Blog Archive - July 2012
The archives of The Sun Will Rise, organized by month.
A couple of weeks ago Chick-fil-A president Dan Cathy told the Baptist Press that the company was "guilty as charged" for backing "the biblical definition of a family." In a radio interview shortly after his initial statement, he said: "I think we are inviting God's judgment on our nation when we shake our fist at him and say, 'We know better than you as to what constitutes a marriage.'"
Backlash from politicians and activist groups ensued. Former Arkansas governor Mike Huckabee began to organize "Chick-fil-A Appreciation Day", calling Christians to support Dan Cathy's company for their stance on marriage. Billy Graham even offered his support for the company. In the past several days my social media streams have been inundated with posts from well-meaning Christians vouching their support for the fast food chain because of their stance on marriage and family values.
While there may be some merit in offering support for Chick-fil-A (I certainly enjoy their food), we must not do so at the expense of marginalizing the gospel and the pilgrim character of the church (1 Peter 2:11; Hebrews 11:13). In all of the social media posts and news articles I have read surrounding this issue, only one has mentioned scripture, repentance, the hope of the gospel, the coming Day of the LORD, or the glory of Jesus. Has the church's message been subtly reduced to moralism and chicken sandwiches instead of Jesus' return and signs that confirm it? With many tears like the prophet Jeremiah we should be lovingly calling the unrighteous to repentance in light of the coming judgment on unrighteousness (1 Corinthians 6:9-10; Galatians 5:19-21). Instead we seem to be seeking to promote morality by gaining social and political influence. In doing so, as Alva McClain says, "the sharp edge of the church's divinely commissioned witness is blunted". It should be alarming to us that the American media's presentation of the church has very little to do with the glory of Jesus, His cross, and His return.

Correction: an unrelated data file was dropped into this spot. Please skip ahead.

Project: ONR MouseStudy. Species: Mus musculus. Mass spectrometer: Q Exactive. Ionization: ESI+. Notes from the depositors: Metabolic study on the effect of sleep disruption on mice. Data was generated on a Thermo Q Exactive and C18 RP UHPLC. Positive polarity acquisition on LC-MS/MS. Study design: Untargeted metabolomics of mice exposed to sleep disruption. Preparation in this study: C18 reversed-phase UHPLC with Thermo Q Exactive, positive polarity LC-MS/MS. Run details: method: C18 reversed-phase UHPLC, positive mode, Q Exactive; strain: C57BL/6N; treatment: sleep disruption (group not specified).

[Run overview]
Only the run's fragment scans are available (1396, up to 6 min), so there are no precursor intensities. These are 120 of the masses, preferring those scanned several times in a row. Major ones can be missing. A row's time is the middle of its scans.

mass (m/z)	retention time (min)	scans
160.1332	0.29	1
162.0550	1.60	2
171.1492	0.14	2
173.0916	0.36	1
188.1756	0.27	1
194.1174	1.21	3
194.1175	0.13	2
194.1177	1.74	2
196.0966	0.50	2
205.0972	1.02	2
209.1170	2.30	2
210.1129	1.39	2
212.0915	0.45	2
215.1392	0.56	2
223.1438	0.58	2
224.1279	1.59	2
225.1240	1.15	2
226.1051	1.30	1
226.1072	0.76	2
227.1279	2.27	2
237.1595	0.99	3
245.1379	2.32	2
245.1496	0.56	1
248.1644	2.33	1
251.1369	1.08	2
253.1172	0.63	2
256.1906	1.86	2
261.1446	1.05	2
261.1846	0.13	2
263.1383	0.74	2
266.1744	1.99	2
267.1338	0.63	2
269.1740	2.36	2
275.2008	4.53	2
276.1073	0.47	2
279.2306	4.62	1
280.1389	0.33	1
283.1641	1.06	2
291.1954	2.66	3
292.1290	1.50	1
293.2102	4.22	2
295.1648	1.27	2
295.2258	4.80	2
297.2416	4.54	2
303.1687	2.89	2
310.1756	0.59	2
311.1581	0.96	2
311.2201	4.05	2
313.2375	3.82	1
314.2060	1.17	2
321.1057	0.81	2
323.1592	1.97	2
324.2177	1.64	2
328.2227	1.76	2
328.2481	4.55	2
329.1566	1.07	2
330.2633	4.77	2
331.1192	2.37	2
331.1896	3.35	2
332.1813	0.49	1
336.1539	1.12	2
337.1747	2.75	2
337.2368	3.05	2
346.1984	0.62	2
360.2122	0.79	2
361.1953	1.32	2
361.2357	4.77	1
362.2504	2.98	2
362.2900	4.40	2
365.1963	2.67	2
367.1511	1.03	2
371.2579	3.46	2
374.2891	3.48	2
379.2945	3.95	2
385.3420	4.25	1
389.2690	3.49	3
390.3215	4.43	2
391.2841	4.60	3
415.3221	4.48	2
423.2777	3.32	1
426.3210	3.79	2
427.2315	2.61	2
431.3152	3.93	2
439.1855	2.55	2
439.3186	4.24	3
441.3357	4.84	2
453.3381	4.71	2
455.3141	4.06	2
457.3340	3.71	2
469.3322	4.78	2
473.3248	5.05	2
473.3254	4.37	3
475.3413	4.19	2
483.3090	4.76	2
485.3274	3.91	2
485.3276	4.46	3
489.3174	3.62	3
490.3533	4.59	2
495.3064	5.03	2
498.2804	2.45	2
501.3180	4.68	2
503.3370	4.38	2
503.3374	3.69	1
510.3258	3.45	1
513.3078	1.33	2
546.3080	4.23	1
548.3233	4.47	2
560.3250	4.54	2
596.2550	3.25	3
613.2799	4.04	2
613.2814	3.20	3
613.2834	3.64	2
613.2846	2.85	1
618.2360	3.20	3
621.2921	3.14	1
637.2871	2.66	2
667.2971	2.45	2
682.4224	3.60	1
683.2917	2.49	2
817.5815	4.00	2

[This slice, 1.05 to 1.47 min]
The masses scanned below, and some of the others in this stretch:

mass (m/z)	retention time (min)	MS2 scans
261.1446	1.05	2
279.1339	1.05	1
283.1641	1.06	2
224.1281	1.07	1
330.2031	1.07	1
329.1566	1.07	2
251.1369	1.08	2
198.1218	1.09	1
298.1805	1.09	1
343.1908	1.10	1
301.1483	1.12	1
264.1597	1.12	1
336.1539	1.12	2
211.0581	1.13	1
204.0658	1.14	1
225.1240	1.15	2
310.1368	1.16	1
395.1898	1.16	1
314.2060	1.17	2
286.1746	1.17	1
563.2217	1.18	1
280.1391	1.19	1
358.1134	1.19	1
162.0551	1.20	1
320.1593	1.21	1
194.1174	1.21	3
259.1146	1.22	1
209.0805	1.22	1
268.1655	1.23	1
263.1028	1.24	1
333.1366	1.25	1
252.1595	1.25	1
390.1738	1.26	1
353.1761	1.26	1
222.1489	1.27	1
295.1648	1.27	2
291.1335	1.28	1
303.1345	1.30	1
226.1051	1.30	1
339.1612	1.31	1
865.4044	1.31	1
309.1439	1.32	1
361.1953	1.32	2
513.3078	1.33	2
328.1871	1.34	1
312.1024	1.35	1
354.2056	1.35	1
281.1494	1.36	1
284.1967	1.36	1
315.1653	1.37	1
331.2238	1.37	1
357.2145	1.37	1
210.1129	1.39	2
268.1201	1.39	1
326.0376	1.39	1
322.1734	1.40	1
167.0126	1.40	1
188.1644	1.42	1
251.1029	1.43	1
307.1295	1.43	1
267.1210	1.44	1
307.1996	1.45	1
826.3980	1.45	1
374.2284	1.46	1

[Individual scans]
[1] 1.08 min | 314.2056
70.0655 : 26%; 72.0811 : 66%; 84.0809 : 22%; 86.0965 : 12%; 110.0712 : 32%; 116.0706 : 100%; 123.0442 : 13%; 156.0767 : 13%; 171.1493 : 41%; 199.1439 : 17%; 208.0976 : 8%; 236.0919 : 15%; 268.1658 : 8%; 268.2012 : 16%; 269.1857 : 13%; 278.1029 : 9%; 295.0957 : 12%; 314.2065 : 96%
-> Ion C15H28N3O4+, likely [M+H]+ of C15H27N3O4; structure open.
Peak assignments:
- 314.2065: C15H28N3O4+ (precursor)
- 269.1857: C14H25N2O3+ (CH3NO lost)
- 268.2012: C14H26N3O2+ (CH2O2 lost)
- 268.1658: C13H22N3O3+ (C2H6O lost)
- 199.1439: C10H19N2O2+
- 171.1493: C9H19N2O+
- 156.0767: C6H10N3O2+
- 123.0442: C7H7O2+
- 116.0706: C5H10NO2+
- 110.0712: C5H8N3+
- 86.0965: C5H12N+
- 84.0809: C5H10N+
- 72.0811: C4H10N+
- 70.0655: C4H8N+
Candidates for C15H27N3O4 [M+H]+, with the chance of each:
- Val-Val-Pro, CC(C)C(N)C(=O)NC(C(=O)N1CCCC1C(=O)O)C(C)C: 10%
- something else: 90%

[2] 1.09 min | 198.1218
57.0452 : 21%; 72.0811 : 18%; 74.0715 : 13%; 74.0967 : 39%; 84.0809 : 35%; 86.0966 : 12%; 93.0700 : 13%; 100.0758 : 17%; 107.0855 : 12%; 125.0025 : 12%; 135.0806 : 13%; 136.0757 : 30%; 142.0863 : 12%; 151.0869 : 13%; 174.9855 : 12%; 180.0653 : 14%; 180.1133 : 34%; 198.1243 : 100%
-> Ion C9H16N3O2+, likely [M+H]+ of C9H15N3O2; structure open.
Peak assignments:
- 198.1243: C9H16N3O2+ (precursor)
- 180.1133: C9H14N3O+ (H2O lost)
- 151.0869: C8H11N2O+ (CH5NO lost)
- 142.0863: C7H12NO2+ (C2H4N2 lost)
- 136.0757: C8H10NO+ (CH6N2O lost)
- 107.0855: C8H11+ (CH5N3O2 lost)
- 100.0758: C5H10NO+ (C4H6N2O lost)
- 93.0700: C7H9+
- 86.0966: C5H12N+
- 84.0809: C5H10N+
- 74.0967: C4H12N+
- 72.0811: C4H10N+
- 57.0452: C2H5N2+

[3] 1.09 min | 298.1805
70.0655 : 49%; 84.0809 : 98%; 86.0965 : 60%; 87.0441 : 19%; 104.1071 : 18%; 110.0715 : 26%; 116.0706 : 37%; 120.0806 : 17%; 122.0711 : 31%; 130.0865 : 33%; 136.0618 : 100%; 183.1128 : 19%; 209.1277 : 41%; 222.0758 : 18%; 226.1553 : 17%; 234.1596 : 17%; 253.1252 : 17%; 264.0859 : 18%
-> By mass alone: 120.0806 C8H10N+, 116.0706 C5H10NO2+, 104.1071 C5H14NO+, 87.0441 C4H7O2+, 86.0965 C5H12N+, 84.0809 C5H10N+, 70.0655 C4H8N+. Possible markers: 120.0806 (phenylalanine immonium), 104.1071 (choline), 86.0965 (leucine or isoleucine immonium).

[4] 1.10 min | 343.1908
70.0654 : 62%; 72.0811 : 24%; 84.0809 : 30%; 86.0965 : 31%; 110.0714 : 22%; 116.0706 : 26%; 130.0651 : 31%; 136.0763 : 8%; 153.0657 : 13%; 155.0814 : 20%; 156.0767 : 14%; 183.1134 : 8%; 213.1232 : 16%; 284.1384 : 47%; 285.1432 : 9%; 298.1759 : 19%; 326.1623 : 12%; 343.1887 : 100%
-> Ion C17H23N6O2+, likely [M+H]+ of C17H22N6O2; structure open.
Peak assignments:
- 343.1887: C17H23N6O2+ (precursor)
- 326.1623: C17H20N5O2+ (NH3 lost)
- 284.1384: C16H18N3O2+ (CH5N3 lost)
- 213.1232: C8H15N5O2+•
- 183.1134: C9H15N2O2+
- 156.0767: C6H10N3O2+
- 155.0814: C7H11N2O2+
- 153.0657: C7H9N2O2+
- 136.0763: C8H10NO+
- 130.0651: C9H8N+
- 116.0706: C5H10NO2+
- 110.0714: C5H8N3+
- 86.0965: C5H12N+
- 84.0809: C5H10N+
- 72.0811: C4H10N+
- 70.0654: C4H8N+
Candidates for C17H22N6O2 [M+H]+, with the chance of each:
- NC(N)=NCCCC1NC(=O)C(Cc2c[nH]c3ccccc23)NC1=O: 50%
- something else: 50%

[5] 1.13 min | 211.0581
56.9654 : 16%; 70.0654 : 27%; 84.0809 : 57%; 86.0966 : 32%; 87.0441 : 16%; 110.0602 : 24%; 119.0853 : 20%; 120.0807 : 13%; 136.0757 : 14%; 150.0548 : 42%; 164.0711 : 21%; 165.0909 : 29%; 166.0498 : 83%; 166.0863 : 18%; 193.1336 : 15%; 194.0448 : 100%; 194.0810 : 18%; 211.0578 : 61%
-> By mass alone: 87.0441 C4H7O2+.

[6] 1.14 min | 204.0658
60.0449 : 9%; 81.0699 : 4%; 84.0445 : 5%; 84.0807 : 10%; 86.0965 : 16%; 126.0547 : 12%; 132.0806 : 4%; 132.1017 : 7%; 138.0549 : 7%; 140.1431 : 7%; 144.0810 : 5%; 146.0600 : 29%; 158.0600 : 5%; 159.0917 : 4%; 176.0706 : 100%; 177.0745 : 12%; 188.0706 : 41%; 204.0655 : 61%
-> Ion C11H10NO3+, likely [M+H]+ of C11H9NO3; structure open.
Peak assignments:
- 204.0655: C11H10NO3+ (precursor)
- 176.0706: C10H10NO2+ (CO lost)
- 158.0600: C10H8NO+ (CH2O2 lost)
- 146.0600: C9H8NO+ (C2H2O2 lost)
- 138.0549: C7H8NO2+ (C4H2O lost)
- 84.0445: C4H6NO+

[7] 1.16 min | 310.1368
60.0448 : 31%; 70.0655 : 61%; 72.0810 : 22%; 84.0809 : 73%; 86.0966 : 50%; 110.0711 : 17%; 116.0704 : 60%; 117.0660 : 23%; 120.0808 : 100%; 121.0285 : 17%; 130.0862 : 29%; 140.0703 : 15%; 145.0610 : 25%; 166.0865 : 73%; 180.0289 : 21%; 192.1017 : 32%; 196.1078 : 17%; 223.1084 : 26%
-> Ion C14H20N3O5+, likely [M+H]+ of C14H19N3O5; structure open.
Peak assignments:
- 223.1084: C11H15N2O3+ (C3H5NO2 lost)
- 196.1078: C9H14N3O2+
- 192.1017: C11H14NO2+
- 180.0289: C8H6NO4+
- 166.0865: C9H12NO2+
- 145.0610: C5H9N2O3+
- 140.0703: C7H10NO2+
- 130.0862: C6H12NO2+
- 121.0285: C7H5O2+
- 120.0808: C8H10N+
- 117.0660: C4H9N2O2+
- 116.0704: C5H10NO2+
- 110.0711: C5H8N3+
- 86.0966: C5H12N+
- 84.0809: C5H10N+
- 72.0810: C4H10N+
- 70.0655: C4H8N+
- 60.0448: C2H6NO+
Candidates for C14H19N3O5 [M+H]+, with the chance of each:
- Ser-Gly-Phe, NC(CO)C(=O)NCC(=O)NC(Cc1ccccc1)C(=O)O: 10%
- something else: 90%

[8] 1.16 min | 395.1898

Every year since July 4, 1776, America has observed "Independence Day", the day when the Declaration of Independence was adopted by Congress and the United States became an independent nation. Though I am an American citizen by birth, the Bible describes me as "born again to a living hope" (1 Peter 1:3). My true nationality and citizenship is not here, but "in heaven" (Philippians 3:20), because it is from there that Jesus will return to establish His kingdom in Jerusalem. My true home will not be on a cloud with a harp but will be with Jesus on this very earth in a very real city that will descend and come out of heaven (Revelation 3:12; Revelation 21:2).
The Bible is filled with descriptions of that mountain city called "New Jerusalem", "heavenly Jerusalem" (Hebrews 12:22) or the "Jerusalem above" (Galatians 4:26). We are constantly encouraged by the scriptures to set our minds there and ponder it often (Colossians 3:2). Thus as believers in Jesus and citizens of that city it is fitting on this day to meditate on our eternal home and to behold what transpires there. Far from yawning angels reciting dry liturgy in a musty, dimly lit hall, the Scriptures describe the Temple in heaven as filled with unfathomable colors, sounds, music, and smells because of the splendor of the One enthroned there. His Temple also has fireworks of its own - thunderings, lightnings, and noises are coming from the throne (Revelation 4:5). I'm certain they're way better than anything Kansas City can put on tonight.